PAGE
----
It's like the English Civil War all over again, though this
time the Roundheads (Remainers) are fighting the Cavaliers
(Brexiteers) through the courts rather than on the battlefields of
the British countryside.
On 1 January 1973 the United Kingdom joined what were then known
as the European Communities. It was a condition of membership that
Community law should be given effect in domestic law. Primary
Legislation was required to achieve that. Consequently the European
Communities Act 1972 was passed.
The European Communities have now become the European Union.
Pursuant to the European Union Referendum Act 2015 a referendum was
held on 23 June 2016 on the question whether the United Kingdom
should leave or remain in the European Union. The answer given was
that the UK should leave.
The process for withdrawal is governed by Article 50 of the
Treaty on European Union.
The Government (the Roundhead Brexiteers) believe that, as a
matter of UK constitutional law, it is entitled to give notice of a
decision to leave the European Union under Article 50 by exercise
of the Crown's prerogative powers and without reference to
Parliament. The Cavalier Remainers say that Parliamentary approval
is required. A number of test cases were brought in the High Court
to challenge the Government's position. On Thursday it gave its
decision that Parliamentary approval was required. The Government
has appealed to the Supreme Court. We understand that for the first
time there will be a full sitting of all 11 justices of the Supreme
Court. This will therefore be the most significant constitutional
decision of modern times.
The most fundamental rule of the UK's constitution is that
Parliament is sovereign and can make and unmake any law it chooses.
As an aspect of the sovereignty of Parliament it has been
established (during the original English Civil War) that the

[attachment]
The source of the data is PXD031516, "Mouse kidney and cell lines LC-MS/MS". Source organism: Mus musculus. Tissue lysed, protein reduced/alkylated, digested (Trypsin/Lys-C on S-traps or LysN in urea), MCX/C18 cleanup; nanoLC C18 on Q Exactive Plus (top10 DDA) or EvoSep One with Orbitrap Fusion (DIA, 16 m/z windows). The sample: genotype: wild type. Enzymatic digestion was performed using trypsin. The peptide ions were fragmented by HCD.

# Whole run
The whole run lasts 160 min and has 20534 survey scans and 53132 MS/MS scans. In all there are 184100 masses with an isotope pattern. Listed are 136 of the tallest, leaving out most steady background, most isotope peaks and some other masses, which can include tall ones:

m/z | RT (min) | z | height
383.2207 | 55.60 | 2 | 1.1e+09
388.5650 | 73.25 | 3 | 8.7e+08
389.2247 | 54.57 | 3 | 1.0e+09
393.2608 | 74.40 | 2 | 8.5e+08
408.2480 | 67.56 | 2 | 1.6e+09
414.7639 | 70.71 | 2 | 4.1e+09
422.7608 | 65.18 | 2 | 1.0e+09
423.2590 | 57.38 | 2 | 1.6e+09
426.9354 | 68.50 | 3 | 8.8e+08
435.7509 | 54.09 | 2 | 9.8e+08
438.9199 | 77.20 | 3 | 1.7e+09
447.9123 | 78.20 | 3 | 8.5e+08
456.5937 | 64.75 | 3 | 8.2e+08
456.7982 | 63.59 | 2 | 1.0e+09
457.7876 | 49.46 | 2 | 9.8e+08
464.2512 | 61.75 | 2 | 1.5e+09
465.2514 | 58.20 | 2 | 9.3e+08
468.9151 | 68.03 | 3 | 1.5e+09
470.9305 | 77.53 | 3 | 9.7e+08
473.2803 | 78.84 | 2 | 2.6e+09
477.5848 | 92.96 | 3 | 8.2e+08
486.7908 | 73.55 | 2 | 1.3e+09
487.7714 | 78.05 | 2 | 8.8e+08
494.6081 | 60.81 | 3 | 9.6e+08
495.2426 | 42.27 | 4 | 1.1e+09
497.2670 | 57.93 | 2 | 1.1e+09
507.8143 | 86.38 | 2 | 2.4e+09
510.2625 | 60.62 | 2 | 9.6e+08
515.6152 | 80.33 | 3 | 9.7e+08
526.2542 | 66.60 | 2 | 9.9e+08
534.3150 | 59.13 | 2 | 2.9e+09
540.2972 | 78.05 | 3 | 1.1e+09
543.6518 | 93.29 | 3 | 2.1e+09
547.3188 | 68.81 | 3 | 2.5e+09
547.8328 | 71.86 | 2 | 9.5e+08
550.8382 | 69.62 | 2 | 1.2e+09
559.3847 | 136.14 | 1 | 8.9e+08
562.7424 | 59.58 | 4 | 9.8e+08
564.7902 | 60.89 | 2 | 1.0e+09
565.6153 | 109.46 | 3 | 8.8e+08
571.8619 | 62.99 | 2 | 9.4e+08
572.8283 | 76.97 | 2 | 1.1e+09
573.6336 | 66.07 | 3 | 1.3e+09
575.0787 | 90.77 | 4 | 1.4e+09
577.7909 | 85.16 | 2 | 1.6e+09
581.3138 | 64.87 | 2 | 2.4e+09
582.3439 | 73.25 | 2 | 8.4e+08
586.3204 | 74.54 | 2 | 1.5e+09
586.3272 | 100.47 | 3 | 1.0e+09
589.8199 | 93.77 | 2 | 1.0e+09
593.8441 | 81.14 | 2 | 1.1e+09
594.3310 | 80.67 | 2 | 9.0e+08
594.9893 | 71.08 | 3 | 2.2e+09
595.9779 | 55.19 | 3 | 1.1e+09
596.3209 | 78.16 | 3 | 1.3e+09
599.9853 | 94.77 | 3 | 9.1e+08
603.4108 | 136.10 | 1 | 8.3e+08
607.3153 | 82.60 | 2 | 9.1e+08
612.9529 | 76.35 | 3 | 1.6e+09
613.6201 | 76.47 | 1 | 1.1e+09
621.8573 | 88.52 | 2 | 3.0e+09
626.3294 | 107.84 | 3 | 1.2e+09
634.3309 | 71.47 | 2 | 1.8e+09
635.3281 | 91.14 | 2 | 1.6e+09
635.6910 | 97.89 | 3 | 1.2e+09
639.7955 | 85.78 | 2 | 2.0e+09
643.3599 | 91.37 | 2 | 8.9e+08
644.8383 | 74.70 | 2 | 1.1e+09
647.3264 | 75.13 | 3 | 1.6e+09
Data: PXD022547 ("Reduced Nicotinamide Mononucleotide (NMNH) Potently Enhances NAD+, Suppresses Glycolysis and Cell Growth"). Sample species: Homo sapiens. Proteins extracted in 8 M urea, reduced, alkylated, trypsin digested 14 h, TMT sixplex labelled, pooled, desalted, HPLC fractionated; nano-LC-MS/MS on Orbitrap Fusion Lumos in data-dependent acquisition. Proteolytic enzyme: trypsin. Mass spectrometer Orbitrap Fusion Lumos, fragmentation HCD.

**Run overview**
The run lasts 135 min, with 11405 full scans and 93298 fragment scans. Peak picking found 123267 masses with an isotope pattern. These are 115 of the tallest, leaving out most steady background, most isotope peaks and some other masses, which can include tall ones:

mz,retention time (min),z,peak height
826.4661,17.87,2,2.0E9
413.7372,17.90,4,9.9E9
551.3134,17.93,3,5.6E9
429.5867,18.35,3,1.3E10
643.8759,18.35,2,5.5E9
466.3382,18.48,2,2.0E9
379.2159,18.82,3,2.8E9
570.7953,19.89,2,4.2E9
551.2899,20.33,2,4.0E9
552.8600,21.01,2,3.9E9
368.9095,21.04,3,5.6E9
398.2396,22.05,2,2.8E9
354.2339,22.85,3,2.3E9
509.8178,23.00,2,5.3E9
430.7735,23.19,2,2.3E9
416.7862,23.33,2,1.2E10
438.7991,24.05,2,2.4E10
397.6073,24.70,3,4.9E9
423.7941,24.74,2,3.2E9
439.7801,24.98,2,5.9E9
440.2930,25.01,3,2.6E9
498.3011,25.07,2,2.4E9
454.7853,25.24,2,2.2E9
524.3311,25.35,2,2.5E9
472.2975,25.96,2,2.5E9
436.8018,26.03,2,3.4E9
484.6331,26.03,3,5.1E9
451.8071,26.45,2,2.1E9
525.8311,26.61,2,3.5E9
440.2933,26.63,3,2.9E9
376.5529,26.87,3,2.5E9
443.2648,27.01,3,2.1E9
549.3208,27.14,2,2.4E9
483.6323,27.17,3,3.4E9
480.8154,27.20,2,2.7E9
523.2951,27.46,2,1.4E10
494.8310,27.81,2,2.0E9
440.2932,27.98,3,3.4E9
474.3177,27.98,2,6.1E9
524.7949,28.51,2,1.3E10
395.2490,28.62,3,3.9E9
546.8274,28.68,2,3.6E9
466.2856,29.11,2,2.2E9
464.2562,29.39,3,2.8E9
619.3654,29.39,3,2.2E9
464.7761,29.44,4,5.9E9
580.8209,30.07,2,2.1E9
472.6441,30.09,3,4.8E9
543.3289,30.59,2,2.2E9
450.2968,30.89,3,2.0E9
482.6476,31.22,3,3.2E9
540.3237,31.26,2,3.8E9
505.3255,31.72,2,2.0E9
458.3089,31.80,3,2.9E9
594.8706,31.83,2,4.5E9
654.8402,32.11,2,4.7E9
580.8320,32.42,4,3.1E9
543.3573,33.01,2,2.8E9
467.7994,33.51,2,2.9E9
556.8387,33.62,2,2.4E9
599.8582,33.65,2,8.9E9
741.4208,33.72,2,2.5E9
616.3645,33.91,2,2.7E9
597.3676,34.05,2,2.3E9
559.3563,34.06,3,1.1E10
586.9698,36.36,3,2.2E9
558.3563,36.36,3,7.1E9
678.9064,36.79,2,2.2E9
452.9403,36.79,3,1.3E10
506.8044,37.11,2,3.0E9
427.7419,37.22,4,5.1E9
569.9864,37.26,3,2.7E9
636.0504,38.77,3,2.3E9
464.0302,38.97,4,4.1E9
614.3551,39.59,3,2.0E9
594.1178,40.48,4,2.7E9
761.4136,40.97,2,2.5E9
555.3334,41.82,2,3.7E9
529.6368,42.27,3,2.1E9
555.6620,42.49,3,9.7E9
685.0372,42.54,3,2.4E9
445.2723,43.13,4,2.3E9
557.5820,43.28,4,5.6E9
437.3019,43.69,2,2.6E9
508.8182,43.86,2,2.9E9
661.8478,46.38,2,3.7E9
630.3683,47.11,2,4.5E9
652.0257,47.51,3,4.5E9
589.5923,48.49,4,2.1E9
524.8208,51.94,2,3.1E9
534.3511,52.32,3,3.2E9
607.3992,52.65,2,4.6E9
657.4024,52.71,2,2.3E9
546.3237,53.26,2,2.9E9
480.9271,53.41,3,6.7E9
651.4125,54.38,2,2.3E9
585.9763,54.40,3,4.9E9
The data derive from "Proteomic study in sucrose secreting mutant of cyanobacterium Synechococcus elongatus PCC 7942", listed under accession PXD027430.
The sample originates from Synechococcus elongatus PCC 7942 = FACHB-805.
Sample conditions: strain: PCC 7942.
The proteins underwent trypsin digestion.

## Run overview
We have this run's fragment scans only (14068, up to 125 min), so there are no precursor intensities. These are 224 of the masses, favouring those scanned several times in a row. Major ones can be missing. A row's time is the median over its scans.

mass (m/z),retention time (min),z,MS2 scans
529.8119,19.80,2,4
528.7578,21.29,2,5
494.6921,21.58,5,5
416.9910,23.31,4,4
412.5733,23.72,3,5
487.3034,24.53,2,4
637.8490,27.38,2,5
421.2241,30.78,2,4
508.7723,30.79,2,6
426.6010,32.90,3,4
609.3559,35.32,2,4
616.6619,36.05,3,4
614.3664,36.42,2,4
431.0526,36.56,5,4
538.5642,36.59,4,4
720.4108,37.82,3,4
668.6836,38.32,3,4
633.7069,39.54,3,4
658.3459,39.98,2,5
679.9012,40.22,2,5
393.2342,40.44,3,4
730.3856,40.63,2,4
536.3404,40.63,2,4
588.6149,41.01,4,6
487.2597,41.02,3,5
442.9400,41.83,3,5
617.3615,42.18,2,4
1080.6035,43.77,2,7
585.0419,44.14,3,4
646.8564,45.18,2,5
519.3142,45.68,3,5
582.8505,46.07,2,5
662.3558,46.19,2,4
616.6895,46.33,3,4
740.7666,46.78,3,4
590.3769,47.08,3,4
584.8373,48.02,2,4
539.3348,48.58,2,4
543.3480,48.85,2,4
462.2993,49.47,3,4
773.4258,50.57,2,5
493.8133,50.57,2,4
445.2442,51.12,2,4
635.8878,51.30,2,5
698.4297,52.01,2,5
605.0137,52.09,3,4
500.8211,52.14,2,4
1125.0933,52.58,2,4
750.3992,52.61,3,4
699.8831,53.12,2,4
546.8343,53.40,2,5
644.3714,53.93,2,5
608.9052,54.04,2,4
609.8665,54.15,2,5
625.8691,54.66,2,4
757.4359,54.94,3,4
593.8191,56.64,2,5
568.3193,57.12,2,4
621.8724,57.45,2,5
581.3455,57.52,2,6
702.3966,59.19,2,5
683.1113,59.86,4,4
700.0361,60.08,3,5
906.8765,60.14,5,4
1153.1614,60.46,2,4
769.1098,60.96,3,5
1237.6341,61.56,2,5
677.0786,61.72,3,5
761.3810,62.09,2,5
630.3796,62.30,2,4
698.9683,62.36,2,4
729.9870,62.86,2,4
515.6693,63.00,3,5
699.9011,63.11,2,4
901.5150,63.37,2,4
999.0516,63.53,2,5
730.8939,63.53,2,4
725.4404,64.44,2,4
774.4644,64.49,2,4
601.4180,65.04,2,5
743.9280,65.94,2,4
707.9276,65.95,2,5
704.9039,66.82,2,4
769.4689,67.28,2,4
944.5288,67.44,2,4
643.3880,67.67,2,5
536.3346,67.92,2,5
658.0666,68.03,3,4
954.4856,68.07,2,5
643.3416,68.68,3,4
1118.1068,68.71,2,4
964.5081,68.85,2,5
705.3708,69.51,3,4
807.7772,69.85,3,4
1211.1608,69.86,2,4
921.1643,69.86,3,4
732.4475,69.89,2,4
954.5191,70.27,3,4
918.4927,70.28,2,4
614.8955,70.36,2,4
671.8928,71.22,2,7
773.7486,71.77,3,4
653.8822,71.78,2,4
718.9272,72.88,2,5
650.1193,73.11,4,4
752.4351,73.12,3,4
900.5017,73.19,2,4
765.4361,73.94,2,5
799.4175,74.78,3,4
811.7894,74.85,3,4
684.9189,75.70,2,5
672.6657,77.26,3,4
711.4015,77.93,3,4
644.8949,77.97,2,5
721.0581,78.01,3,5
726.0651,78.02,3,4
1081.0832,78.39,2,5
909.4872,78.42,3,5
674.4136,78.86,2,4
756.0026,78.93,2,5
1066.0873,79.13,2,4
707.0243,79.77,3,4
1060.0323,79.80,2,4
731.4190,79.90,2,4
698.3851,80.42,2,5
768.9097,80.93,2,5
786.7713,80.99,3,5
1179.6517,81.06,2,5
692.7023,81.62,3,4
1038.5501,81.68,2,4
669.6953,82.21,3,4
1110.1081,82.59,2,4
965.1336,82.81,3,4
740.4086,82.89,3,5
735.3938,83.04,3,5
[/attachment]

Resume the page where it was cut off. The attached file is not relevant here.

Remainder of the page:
Government of the day cannot by exercise of prerogative powers
override legislation enacted by Parliament. This principle is of
critical importance and sets the context for the general rule on
which the Government seeks to rely - that normally the conduct of
international relations and the making and unmaking of treaties are
taken to be matters falling within the scope of the Crown's
In the present case, however, the Government accepts, and indeed
positively contends, that if notice is given under Article 50 it
will inevitably have the effect of changing domestic law. Those
elements of EU law which Parliament has made part of domestic law
by enactment of the 1972 Act will, as a result of the operation of
Article 50, in due course cease to have effect.
The central contention of the Government in the present case is
that Parliament must be taken to have intended when it enacted the
1972 Act that the Crown would retain its prerogative power to
effect a withdrawal from the Community Treaties (now the EU
Treaties), and thereby intended that the Crown should have the
power to choose whether EU law should continue to have effect in
the domestic law of the UK or not.
The High Court did not accept the argument put forward by the
Government. It said that the argument was contrary both to the
language used by Parliament in the 1972 Act and to the fundamental
constitutional principles of the sovereignty of Parliament and the
absence of any entitlement on the part of the Crown to change
domestic law by the exercise of its prerogative powers.
We await the decision of the Supreme Court listed for hearing on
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The government has been working to incorporate the changes required as a result of the OECD's work on BEPS Action 5: Harmful Tax Practices, which requires implementation of a Nexus approach to the Patent Box regime.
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